When should one be concerned about the CG content in RNA-seq experiment?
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11 months ago
dsastre • 0

I'm learning on my own how to perform differential expression of RNA-seq data from GEO (human cell lines). I selected a dataset that has a very weird CG content (see image above). Is this indicative of rRNA contamination? Is SortMeRNA adequate to remove rRNA contamination from these samples? FastQC also indicates the presence of overrepresented sequences (up to 0.4%) that BLAST to mtDNA. Could this be driving the GC content? Your help is appreciated! Thanks!

RNA-Seq • 456 views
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Note, you are plotting the GC content of the genome and for mouse. You can use the theoretical GC content customization in MultiQC to instead plot the GC content of the human transcripts:

https://multiqc.info/docs/#theoretical-gc-content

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11 months ago

That just looks like there are a few highly expressed genes, nothing to worry about. There's no reason to bother removing rRNA for a regular DE analysis, that just wastes CPU time. RNA-seq should often have an unusual GC profile, since it'll have peaks for highly expressed genes.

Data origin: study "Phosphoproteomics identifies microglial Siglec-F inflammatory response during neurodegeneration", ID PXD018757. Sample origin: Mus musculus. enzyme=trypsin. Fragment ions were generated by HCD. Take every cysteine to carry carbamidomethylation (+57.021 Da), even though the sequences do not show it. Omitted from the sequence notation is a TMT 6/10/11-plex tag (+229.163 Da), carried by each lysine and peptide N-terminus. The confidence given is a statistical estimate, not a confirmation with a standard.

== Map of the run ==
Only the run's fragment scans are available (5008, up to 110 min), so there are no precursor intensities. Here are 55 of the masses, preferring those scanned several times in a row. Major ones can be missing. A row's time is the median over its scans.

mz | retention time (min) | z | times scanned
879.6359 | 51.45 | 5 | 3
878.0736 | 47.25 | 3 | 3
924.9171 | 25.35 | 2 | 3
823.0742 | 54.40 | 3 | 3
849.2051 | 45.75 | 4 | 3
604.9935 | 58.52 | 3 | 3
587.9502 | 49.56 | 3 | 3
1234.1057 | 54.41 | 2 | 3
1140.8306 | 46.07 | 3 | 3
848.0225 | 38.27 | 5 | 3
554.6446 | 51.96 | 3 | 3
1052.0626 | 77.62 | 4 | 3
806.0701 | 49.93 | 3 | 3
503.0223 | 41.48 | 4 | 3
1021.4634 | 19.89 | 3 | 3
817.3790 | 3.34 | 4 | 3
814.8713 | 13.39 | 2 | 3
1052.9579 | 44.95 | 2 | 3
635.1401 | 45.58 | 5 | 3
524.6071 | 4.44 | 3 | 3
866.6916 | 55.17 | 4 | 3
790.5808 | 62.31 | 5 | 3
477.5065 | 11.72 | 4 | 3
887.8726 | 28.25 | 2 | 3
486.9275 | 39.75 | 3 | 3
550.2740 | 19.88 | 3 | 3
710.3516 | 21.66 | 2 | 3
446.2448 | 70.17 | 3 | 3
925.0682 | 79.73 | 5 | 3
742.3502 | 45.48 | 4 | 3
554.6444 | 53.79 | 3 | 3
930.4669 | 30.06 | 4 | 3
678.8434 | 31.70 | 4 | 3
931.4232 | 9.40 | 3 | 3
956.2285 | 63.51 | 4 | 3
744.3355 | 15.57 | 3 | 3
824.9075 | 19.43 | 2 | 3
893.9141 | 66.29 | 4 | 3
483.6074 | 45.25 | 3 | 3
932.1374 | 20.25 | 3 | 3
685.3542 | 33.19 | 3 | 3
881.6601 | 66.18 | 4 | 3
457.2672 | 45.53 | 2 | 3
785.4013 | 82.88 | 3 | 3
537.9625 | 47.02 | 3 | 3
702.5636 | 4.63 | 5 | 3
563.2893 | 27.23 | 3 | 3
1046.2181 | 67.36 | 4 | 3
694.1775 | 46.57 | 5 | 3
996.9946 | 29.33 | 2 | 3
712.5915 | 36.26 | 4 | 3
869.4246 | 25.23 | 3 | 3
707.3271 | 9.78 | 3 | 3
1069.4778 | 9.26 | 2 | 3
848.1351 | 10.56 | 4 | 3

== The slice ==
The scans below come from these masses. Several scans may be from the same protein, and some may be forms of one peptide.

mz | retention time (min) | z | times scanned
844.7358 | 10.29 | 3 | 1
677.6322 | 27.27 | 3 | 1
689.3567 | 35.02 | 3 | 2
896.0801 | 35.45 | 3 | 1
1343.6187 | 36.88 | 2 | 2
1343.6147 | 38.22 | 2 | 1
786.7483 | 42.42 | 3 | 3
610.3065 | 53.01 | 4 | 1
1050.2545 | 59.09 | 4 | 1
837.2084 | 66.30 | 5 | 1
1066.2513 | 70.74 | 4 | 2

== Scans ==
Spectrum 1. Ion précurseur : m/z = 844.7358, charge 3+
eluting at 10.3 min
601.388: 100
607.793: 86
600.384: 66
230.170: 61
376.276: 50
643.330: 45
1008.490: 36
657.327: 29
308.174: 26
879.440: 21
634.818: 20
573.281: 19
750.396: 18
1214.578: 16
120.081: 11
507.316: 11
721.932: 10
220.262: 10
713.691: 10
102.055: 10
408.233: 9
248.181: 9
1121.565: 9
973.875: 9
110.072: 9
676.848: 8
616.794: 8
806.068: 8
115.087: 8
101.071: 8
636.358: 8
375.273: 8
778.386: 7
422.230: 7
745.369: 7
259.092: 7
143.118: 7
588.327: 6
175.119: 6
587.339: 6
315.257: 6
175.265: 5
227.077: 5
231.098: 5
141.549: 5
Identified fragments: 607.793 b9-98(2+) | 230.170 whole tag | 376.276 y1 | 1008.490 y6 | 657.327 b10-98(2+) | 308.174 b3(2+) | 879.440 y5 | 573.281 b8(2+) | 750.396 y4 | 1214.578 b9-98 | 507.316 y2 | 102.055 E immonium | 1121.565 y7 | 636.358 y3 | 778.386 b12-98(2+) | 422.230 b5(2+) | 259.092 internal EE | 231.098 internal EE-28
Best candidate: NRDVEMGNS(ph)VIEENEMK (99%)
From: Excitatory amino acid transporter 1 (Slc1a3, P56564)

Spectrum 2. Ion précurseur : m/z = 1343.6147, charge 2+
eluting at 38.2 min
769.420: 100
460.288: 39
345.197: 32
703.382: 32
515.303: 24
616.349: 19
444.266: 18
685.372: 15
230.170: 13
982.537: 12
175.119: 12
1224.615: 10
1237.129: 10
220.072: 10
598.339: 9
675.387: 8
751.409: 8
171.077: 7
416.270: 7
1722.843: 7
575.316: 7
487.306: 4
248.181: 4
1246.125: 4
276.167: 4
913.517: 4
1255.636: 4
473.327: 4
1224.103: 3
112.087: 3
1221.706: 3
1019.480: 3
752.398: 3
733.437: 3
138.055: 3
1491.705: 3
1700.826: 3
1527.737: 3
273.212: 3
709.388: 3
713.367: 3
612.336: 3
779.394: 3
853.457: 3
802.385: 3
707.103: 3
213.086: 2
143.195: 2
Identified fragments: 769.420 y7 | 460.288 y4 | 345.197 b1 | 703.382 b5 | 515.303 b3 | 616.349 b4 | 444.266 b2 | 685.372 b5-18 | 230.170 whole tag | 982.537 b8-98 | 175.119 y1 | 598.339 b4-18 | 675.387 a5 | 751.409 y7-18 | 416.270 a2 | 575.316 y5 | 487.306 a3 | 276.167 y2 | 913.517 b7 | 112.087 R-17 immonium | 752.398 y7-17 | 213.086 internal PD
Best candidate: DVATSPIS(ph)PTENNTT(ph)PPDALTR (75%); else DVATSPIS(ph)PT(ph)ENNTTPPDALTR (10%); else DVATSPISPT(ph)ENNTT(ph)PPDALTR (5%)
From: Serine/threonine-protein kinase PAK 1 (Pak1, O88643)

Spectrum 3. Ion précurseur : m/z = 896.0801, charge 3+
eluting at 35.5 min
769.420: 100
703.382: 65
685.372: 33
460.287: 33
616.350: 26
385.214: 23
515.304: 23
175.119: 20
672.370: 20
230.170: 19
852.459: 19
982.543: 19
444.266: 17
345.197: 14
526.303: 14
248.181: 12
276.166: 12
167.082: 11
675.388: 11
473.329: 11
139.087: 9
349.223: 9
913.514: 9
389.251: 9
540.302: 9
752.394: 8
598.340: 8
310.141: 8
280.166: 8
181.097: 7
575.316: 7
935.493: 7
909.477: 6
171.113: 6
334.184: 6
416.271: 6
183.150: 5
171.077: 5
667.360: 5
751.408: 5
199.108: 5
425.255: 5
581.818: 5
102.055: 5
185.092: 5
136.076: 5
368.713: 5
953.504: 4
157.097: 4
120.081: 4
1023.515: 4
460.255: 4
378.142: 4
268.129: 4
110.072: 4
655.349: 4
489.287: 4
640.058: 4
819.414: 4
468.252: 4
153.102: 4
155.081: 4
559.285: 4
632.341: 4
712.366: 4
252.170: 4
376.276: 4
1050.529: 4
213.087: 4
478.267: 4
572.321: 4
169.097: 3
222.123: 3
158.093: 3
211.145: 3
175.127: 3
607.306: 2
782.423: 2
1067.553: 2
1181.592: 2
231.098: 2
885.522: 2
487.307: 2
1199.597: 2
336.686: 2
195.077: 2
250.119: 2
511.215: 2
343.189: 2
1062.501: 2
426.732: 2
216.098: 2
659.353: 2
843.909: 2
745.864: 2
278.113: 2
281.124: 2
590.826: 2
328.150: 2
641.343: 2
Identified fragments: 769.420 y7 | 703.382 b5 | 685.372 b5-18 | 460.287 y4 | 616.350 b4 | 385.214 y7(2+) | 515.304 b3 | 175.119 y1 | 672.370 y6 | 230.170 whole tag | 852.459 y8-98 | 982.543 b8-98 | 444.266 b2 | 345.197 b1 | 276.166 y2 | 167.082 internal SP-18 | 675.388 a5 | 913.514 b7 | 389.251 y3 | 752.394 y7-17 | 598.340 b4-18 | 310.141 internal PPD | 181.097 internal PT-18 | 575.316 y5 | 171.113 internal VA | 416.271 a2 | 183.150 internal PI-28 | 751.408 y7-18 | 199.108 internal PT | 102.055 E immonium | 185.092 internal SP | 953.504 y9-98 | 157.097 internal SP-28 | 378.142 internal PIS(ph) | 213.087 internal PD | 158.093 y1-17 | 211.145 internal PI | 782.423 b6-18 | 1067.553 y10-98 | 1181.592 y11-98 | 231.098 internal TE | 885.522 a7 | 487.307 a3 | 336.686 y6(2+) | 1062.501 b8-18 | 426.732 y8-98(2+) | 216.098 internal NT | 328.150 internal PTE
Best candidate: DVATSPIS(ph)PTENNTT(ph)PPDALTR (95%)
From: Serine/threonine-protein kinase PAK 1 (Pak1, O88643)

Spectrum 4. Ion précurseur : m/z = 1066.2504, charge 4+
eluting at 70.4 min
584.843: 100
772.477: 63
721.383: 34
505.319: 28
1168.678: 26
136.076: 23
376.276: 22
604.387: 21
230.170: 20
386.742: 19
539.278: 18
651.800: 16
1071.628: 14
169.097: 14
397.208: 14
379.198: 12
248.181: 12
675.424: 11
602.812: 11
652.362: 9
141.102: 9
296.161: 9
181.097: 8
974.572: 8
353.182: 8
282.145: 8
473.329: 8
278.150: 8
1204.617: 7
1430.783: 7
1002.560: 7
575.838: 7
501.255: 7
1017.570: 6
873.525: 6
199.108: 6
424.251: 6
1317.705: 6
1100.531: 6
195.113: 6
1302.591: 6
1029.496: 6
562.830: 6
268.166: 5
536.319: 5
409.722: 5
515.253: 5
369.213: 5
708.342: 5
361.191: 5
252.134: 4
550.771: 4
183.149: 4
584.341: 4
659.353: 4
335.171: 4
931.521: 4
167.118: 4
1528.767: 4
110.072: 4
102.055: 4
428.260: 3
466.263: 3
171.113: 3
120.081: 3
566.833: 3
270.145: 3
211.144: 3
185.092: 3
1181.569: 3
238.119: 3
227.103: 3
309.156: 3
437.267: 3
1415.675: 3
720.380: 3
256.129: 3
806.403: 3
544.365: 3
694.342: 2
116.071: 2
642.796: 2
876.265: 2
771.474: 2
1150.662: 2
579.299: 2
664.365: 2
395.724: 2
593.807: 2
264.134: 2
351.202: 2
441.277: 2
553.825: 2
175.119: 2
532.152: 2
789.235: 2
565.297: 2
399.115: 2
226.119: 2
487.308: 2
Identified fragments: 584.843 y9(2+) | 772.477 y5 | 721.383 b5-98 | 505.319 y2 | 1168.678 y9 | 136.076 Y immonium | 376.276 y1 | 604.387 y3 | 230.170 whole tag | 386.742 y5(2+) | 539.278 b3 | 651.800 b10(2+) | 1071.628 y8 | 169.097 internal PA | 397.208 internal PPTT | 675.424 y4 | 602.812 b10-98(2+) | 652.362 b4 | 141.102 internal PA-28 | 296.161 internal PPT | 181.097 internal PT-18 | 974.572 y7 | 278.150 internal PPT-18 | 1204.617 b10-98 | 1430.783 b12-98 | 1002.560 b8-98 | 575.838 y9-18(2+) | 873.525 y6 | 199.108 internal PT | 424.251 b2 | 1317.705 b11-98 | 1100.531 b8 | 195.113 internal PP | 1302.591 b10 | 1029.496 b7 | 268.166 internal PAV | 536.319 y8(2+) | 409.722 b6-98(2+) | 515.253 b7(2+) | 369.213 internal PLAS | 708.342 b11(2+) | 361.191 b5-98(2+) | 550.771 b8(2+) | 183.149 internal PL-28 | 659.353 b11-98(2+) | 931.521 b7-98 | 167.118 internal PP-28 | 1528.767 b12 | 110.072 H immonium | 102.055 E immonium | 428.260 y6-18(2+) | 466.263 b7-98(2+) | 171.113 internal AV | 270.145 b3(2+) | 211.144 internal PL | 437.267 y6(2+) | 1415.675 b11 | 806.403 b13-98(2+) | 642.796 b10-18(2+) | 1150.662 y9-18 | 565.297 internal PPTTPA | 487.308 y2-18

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Adding on this, if you simply make sure that rRNA genes are not in the reference file that you use to make the count matrix then they should be removed anyway and will not affect the analysis. fastqc is a good tool but very low-level. Be sure that you normalize your data with a proper method such as TMM from edgeR or RLE from DESeq2 and then use PCA to see if replicates cluster well and to identify potential outliers- or batch effects. MA-plots are a good method to see if normalization performs reasonably well. DESeq2 has a plotPCA function that is easy to use if you are new to this field. Its manual is worth reading, same goes for the edgeR manual.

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11 months ago

I got a similar GC content graphic when analyzing the transcriptome of olive roots infected with a fungus.

It turn out that after 7 and 15 days the population of new and opportunistic microorganisms evolved along the infection and changed the GC peaks from a unimodal peak to a composed curve like yours

What I am trying to say is that GC curves can also be compatible with the presence of contaminants.

To answer to this you need to know what percentage of the total reads map to your human sequences. If this is high this is compatible with the presence of a set of very expressed genes. It that percentage drops substantially, you can have an indication of contaminants reads